one level with another, for example gain from input to
output. ‘dBu’ is an absolute measurement referenced to a
voltage standard where 0dBu = 0.775V rms. The console
main outputs operate at 0dBu = ‘0’ reading on the meters.
'’dBV’ is a similar measurement but refers to a 1V
standard. It is common for consumer equipment to
operate a the ‘low’ standard of –10dBV (316mV). ‘dBA’
refers to sound pressure level and is measured using the
‘A’ scale that ‘hears’ in the same way as the human ear.
DJ Disc Jockey. The console operator sequencing and
playing the music tracks. Some simply play the tracks,
others talk over with introductions and announcements,
and others provide an entertaining performance by mixing
and shaping sounds to create a completely different
musical experience.
DRS™ Digital Recall System. Unique to Allen & Heath
this provides user programmable memories for instant
recall of favourite settings.
Drum Machine An electronic drum simulator as used by
keyboard players and in electronic music. This now
provides another DJ tool to create an alternative beat to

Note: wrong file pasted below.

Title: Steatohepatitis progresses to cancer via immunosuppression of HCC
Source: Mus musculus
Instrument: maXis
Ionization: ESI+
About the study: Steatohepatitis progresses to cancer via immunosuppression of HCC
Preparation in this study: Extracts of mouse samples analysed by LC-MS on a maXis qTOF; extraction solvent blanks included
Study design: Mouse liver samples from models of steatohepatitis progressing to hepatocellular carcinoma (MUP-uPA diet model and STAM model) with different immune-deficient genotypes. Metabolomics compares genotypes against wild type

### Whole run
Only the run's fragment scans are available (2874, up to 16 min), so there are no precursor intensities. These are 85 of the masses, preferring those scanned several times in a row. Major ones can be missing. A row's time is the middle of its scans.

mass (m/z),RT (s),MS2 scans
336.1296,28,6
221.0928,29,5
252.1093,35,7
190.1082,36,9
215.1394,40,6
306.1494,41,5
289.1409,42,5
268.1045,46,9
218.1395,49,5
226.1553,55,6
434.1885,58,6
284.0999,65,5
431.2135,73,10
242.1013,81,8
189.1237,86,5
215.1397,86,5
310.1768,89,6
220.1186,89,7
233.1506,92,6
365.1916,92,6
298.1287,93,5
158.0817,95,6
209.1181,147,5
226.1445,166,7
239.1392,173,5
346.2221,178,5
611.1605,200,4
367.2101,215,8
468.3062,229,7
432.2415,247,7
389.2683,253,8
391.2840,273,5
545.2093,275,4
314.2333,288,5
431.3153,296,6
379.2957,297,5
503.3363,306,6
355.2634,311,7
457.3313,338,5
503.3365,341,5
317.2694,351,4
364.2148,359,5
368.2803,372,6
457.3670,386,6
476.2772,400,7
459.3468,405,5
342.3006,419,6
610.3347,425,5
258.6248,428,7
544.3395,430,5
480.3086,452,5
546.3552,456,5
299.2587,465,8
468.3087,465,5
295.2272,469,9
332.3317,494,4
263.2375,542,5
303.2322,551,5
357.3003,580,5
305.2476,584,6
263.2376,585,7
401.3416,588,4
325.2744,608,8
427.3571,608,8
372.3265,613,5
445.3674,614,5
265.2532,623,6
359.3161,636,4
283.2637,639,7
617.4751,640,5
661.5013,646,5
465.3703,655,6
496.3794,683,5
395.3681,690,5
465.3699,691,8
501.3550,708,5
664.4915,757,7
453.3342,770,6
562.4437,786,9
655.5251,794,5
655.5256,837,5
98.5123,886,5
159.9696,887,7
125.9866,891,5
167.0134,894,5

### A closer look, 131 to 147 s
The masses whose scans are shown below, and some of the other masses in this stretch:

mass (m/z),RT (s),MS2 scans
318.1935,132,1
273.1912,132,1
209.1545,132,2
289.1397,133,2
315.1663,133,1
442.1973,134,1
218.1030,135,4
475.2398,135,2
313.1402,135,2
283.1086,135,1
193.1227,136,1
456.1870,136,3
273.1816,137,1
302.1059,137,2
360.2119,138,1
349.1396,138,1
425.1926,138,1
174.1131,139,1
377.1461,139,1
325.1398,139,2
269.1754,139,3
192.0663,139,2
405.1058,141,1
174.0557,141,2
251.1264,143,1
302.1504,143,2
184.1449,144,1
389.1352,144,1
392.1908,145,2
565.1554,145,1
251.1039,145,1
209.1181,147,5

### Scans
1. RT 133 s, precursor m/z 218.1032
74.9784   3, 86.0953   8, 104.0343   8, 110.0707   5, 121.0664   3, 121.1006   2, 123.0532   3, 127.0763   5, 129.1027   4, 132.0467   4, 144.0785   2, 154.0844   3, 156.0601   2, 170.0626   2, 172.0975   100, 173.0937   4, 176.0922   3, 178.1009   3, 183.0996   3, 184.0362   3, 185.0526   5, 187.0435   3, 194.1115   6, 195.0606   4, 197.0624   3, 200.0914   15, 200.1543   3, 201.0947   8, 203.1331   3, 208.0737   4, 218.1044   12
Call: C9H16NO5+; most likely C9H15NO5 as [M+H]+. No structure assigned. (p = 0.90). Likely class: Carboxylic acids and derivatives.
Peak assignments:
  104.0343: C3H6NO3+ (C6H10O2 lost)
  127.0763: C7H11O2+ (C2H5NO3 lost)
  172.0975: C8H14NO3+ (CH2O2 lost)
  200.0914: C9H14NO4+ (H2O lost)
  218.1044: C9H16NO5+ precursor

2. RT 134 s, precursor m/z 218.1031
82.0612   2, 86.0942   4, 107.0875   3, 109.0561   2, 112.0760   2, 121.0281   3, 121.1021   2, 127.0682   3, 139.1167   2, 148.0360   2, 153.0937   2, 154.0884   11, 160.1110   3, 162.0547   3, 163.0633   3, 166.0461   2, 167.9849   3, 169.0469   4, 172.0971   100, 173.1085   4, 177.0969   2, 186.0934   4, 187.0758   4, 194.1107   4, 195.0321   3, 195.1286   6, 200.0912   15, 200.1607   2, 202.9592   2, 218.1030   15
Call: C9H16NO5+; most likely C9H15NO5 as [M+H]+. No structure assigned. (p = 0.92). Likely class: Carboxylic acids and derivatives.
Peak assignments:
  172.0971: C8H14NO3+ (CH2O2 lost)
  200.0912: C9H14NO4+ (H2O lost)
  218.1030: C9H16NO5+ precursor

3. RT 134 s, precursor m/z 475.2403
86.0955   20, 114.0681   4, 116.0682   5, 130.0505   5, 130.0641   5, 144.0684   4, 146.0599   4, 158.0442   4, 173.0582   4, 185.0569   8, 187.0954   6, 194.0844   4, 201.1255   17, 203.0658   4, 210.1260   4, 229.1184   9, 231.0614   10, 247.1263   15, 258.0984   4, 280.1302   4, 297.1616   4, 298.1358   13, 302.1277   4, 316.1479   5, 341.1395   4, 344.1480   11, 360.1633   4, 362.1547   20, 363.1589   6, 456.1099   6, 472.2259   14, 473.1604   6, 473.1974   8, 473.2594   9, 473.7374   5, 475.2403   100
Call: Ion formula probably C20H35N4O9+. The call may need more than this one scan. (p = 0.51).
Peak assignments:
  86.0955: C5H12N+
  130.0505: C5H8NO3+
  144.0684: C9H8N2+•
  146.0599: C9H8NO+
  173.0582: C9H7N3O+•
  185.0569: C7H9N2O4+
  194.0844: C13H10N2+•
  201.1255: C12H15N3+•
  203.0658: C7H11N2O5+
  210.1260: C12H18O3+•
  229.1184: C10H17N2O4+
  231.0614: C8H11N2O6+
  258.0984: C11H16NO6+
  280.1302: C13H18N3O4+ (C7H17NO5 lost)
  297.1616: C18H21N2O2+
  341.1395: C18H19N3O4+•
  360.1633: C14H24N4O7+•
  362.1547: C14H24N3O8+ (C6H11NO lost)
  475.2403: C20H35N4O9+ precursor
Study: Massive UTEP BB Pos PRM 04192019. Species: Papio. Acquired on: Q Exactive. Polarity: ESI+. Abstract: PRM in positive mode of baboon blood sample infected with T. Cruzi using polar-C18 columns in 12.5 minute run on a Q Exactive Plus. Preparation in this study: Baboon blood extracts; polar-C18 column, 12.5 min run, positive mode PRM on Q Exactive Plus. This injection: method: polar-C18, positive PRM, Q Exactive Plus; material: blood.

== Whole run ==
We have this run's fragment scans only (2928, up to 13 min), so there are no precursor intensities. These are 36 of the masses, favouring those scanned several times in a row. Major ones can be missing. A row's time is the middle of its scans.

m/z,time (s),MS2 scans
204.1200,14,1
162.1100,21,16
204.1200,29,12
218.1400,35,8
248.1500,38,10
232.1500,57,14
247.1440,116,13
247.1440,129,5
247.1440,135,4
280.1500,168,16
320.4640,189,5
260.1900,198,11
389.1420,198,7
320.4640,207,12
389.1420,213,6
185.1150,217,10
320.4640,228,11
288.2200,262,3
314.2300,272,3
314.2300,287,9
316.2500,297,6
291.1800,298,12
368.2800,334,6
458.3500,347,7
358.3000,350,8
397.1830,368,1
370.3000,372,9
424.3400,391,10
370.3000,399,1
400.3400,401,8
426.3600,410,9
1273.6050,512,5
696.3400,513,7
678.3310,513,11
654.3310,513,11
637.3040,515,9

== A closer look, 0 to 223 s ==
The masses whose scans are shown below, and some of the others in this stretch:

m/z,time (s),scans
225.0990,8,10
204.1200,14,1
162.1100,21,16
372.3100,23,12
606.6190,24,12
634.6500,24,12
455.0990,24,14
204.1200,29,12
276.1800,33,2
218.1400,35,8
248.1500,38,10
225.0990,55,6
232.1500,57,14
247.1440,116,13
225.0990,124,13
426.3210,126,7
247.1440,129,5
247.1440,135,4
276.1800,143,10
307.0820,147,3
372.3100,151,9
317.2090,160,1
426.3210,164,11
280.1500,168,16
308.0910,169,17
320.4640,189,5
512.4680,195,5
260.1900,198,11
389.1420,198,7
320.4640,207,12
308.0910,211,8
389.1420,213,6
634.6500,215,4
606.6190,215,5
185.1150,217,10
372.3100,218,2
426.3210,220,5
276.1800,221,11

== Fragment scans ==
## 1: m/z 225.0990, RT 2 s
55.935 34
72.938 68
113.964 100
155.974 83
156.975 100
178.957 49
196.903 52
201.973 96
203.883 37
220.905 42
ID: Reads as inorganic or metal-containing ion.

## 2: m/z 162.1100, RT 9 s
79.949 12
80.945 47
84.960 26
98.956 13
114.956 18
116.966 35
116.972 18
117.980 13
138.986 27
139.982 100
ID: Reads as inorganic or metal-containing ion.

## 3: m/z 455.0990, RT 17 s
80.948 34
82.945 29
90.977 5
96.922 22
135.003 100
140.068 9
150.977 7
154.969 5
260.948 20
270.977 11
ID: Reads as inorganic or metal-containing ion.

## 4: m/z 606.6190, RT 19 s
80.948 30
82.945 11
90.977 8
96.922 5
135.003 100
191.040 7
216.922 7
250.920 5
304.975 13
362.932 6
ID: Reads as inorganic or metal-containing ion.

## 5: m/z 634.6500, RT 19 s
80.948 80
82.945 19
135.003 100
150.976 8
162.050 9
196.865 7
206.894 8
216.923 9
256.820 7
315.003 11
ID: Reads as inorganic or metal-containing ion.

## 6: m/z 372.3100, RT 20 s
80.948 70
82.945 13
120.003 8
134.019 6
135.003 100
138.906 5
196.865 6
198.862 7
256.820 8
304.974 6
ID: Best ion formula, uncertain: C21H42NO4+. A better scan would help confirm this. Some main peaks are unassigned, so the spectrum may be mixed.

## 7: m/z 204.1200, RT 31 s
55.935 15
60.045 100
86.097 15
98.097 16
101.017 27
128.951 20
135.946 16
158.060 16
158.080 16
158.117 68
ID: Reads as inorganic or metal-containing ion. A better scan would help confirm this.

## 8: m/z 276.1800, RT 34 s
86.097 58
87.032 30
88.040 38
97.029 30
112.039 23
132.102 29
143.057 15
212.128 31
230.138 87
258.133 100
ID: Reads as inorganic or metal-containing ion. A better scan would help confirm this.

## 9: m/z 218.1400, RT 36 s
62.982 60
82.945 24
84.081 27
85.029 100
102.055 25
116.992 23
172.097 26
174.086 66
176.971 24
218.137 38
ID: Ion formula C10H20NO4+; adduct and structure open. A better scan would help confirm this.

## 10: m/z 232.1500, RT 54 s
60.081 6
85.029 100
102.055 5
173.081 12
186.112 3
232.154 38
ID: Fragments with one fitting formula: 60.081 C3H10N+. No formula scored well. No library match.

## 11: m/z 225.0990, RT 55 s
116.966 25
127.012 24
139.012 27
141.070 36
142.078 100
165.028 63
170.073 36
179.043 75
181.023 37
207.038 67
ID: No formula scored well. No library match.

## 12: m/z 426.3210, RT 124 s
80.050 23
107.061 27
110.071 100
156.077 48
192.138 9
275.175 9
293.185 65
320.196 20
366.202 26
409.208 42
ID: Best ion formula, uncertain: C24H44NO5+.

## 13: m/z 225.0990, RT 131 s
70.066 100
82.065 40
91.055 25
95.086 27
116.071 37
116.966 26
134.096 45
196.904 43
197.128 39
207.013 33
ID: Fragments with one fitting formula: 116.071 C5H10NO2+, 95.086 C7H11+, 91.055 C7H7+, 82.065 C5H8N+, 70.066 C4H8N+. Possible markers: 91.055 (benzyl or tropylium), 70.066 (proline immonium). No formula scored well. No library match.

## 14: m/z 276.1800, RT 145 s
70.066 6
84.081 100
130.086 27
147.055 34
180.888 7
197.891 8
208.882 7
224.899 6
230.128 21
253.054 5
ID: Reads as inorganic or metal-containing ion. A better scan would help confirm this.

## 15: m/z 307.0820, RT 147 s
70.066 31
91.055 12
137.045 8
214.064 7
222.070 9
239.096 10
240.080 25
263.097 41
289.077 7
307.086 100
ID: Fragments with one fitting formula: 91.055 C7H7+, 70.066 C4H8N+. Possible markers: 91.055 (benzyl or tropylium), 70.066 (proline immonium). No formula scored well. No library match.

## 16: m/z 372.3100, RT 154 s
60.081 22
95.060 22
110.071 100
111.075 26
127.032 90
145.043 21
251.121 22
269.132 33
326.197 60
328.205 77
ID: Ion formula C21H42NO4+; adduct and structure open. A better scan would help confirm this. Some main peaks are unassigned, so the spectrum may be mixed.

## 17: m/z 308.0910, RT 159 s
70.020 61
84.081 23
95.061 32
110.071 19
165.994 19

mix in with the music.
Dynamic Range The difference expressed in dB
between the highest and lowest signal levels possible.
This is limited by the clipping level and residual noise floor
respectively.
Earth Also known as ‘ground’. The term for the
electronic signal reference. This connects to the mains
supply earth point and all cable shields and conductive
equipment cases. It provides the return for the signal
voltage within the equipment. It also ensures operator
safety by removing the possibility of electric shock should
the mains voltage touch any metal part.
Earth (ground) Loop The result when the equipment
sees more than one path to the system earth. Current
flows because a resistive loop susceptible to radio and
mains interference is formed. In severe cases this can
result in audible hum or buzz in the system. Breaking the
XONE:32 User Guide
loop by removing all but one path to earth usually solves
the problem.
Equaliser (EQ) This provides cut or boost of selected
frequencies (equalisation) for tonal shaping of the sound.
This is similar to the bass and treble controls of domestic